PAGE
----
We speak of those who dwell too much in phantasies as “building castles in the air,” and this is certainly the reality of Satan. As John wrote: “Woe to the earth … with great fury the devil has come down to you, knowing he has only a short time” (Rev. 12:12).

By nature children of wrath

The human condition is such that God is fully justified to exercise His wrath against us all. There are many questions this thought raises: At what age do we become “children of wrath?” Is the wrath of God exercised with the same fierceness against all humans? These and other questions are answered in the teachings of God’s word. As Abraham said, “Will not the Judge of all the earth do right?” (Gen. 18:25). So God is the completely fair and equitable judge. Christ spoke of it being “more tolerable” (Mark 6:11) for some in judgement than others. So we can trust God that His judgment will be completely fair. Where God’s word is silent in details we may assume that the affirmations of His fairness and rightness adequately cover the matters in general. He is the Judge, not you or me. He will judge fairly.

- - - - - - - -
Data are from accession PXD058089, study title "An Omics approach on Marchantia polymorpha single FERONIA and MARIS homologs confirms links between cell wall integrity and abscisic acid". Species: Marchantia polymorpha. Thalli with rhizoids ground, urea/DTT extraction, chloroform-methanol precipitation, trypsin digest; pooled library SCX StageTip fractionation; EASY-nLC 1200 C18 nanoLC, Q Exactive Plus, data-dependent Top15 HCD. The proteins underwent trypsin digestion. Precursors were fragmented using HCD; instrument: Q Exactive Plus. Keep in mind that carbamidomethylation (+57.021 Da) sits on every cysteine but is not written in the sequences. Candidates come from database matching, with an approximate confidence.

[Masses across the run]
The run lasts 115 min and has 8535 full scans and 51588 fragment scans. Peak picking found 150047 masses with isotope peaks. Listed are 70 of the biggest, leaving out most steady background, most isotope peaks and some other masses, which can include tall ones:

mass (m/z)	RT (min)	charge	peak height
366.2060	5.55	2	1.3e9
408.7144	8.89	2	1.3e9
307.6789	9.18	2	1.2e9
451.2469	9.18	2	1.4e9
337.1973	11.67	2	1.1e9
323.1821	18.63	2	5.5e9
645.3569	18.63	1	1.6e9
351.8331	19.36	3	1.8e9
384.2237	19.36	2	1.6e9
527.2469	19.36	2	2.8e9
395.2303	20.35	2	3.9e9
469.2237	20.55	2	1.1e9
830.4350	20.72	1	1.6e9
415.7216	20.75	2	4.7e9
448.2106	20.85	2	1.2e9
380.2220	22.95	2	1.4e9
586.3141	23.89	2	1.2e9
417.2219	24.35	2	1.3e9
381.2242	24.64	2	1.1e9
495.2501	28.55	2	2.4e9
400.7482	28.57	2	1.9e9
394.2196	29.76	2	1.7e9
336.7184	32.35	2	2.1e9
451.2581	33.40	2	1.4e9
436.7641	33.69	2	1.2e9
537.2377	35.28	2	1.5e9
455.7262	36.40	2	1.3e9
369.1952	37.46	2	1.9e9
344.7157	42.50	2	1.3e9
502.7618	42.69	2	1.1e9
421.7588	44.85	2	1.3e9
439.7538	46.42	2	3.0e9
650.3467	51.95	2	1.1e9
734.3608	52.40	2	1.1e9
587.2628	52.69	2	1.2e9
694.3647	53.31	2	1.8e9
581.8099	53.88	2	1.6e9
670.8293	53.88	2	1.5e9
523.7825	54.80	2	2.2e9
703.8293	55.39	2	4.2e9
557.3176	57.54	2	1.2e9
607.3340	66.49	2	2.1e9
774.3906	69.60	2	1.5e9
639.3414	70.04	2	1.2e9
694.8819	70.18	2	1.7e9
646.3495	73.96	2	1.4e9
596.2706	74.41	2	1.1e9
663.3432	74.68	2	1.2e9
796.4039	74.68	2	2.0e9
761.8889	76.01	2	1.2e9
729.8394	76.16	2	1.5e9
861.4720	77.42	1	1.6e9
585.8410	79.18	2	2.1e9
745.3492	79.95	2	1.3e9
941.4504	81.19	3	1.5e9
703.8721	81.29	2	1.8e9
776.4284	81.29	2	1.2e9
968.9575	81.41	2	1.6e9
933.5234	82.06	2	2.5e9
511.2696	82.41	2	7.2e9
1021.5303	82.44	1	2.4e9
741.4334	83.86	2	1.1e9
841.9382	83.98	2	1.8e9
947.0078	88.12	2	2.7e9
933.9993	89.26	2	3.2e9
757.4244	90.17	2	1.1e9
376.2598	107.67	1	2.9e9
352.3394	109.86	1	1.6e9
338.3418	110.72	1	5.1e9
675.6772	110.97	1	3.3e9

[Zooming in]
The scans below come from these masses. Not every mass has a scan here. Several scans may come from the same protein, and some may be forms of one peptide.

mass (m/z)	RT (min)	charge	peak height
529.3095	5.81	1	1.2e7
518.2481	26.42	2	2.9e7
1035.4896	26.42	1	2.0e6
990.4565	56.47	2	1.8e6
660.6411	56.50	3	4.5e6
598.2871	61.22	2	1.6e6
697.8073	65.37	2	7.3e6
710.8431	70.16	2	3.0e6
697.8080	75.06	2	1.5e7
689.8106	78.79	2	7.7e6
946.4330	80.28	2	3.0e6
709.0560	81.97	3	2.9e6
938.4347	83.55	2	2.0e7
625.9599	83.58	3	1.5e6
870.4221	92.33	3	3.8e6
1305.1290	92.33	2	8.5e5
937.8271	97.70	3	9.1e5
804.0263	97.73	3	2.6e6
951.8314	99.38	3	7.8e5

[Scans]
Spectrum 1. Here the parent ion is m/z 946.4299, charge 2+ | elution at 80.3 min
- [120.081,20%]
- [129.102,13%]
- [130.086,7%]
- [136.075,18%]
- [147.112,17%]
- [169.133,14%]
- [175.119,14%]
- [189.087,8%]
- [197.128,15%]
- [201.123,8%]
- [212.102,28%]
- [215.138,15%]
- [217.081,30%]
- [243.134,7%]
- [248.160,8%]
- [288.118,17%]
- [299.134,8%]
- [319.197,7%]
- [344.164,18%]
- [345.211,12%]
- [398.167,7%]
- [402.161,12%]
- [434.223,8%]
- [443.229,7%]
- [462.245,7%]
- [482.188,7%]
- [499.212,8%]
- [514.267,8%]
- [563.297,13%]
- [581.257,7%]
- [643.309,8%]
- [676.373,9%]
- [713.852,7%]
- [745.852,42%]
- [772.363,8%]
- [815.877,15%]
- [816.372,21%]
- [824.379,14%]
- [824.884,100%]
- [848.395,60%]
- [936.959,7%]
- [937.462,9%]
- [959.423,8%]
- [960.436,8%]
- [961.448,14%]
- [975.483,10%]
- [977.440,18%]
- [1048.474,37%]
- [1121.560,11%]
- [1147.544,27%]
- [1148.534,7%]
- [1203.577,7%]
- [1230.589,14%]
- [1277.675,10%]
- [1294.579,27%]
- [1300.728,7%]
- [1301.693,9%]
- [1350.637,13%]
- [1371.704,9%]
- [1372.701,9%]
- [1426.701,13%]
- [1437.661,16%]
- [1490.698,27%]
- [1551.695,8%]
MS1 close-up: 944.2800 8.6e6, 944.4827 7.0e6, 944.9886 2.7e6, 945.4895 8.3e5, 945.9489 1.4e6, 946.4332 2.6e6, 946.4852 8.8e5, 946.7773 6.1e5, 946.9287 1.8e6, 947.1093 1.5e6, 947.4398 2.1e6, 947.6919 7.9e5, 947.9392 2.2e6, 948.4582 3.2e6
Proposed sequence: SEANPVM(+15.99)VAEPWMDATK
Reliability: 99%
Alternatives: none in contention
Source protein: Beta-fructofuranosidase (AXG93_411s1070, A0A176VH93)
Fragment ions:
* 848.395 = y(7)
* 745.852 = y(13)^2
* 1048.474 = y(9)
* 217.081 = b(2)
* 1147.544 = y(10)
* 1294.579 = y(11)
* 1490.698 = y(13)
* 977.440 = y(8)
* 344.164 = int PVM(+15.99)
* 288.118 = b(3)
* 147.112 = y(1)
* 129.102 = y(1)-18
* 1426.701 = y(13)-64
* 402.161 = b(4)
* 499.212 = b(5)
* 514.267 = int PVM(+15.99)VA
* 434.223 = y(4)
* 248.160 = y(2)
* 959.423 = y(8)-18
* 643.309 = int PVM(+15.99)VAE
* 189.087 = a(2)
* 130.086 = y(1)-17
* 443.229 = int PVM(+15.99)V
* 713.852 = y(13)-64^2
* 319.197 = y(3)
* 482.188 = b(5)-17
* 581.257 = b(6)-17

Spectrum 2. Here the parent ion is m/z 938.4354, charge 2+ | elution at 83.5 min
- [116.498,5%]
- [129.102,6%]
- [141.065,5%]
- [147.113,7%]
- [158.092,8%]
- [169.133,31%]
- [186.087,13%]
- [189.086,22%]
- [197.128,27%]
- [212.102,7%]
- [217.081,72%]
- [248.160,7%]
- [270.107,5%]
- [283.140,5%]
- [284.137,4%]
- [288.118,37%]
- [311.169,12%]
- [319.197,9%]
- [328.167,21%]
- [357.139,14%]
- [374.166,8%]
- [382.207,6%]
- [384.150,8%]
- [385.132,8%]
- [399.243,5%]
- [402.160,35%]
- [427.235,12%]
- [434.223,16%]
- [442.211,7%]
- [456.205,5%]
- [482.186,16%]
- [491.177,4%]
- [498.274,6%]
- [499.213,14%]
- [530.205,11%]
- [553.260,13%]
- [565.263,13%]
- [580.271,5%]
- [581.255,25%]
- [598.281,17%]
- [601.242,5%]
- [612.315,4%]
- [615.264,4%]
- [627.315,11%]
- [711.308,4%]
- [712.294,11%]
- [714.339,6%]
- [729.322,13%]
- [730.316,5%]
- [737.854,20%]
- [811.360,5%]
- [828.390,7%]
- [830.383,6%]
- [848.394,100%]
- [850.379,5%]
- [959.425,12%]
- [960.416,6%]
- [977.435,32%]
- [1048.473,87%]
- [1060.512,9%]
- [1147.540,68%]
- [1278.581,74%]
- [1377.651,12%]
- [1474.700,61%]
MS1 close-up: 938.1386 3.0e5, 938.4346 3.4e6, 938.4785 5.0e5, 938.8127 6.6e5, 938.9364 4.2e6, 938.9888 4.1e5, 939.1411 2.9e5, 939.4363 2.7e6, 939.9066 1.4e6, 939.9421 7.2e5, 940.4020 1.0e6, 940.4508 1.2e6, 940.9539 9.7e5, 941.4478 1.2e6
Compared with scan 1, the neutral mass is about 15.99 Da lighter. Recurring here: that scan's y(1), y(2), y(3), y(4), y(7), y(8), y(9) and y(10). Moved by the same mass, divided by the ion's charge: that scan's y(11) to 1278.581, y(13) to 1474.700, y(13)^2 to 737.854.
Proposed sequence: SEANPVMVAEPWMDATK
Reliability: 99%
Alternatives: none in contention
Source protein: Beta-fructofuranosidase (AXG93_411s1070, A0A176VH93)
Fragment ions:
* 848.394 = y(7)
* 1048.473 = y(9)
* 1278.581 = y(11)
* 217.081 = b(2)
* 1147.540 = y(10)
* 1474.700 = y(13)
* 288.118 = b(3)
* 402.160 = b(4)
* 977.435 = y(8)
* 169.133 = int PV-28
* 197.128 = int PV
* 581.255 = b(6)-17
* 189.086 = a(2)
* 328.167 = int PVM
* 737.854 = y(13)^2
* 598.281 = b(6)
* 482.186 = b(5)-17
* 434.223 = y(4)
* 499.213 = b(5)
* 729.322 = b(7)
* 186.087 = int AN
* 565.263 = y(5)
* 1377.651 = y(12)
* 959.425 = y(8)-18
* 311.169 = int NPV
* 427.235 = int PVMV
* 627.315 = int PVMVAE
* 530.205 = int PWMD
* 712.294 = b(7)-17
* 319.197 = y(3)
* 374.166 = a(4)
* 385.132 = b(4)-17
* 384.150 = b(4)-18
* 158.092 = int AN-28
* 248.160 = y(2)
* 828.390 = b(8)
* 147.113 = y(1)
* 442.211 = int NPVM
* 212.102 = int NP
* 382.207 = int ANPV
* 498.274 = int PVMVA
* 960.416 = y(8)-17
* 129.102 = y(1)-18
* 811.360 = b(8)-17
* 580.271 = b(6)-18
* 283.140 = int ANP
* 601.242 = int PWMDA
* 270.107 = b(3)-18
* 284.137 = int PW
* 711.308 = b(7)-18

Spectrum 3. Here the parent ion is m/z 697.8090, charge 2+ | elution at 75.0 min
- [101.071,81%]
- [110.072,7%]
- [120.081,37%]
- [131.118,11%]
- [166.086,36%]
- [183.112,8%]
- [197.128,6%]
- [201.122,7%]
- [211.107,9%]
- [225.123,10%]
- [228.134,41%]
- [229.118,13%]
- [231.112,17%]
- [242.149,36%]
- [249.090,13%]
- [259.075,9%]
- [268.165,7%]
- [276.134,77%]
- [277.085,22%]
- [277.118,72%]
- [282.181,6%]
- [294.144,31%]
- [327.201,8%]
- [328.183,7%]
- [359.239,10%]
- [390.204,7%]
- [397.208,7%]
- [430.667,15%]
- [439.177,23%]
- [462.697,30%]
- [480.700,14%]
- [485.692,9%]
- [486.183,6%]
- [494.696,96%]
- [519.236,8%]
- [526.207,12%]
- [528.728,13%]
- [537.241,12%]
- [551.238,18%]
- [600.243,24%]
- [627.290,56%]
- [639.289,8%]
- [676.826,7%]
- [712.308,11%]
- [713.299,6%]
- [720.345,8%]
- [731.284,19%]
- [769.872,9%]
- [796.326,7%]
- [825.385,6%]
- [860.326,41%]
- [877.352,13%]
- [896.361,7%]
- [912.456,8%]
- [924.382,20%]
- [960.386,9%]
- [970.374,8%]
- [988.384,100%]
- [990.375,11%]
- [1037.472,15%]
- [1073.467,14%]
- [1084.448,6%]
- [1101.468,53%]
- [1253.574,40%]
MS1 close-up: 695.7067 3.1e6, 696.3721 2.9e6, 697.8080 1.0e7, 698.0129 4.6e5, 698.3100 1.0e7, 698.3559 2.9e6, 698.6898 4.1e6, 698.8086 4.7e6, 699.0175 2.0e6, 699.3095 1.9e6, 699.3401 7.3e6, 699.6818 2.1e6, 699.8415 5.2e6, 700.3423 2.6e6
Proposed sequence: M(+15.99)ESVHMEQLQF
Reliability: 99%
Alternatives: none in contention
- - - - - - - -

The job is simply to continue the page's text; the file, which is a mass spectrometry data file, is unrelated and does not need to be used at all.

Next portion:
But if we do not understand this point – that the entire human race earned its total condemnation in the holiness of God’s judgment – then we will not understand His love and His grace. His love motivated Him to act in grace and send Christ to die for our sins. The human race is not just a little sick spiritually, and just needs a little help, some encouragement to try harder. No, the human race is dead spiritually, and only the grace of God in Christ can make us alive spiritually.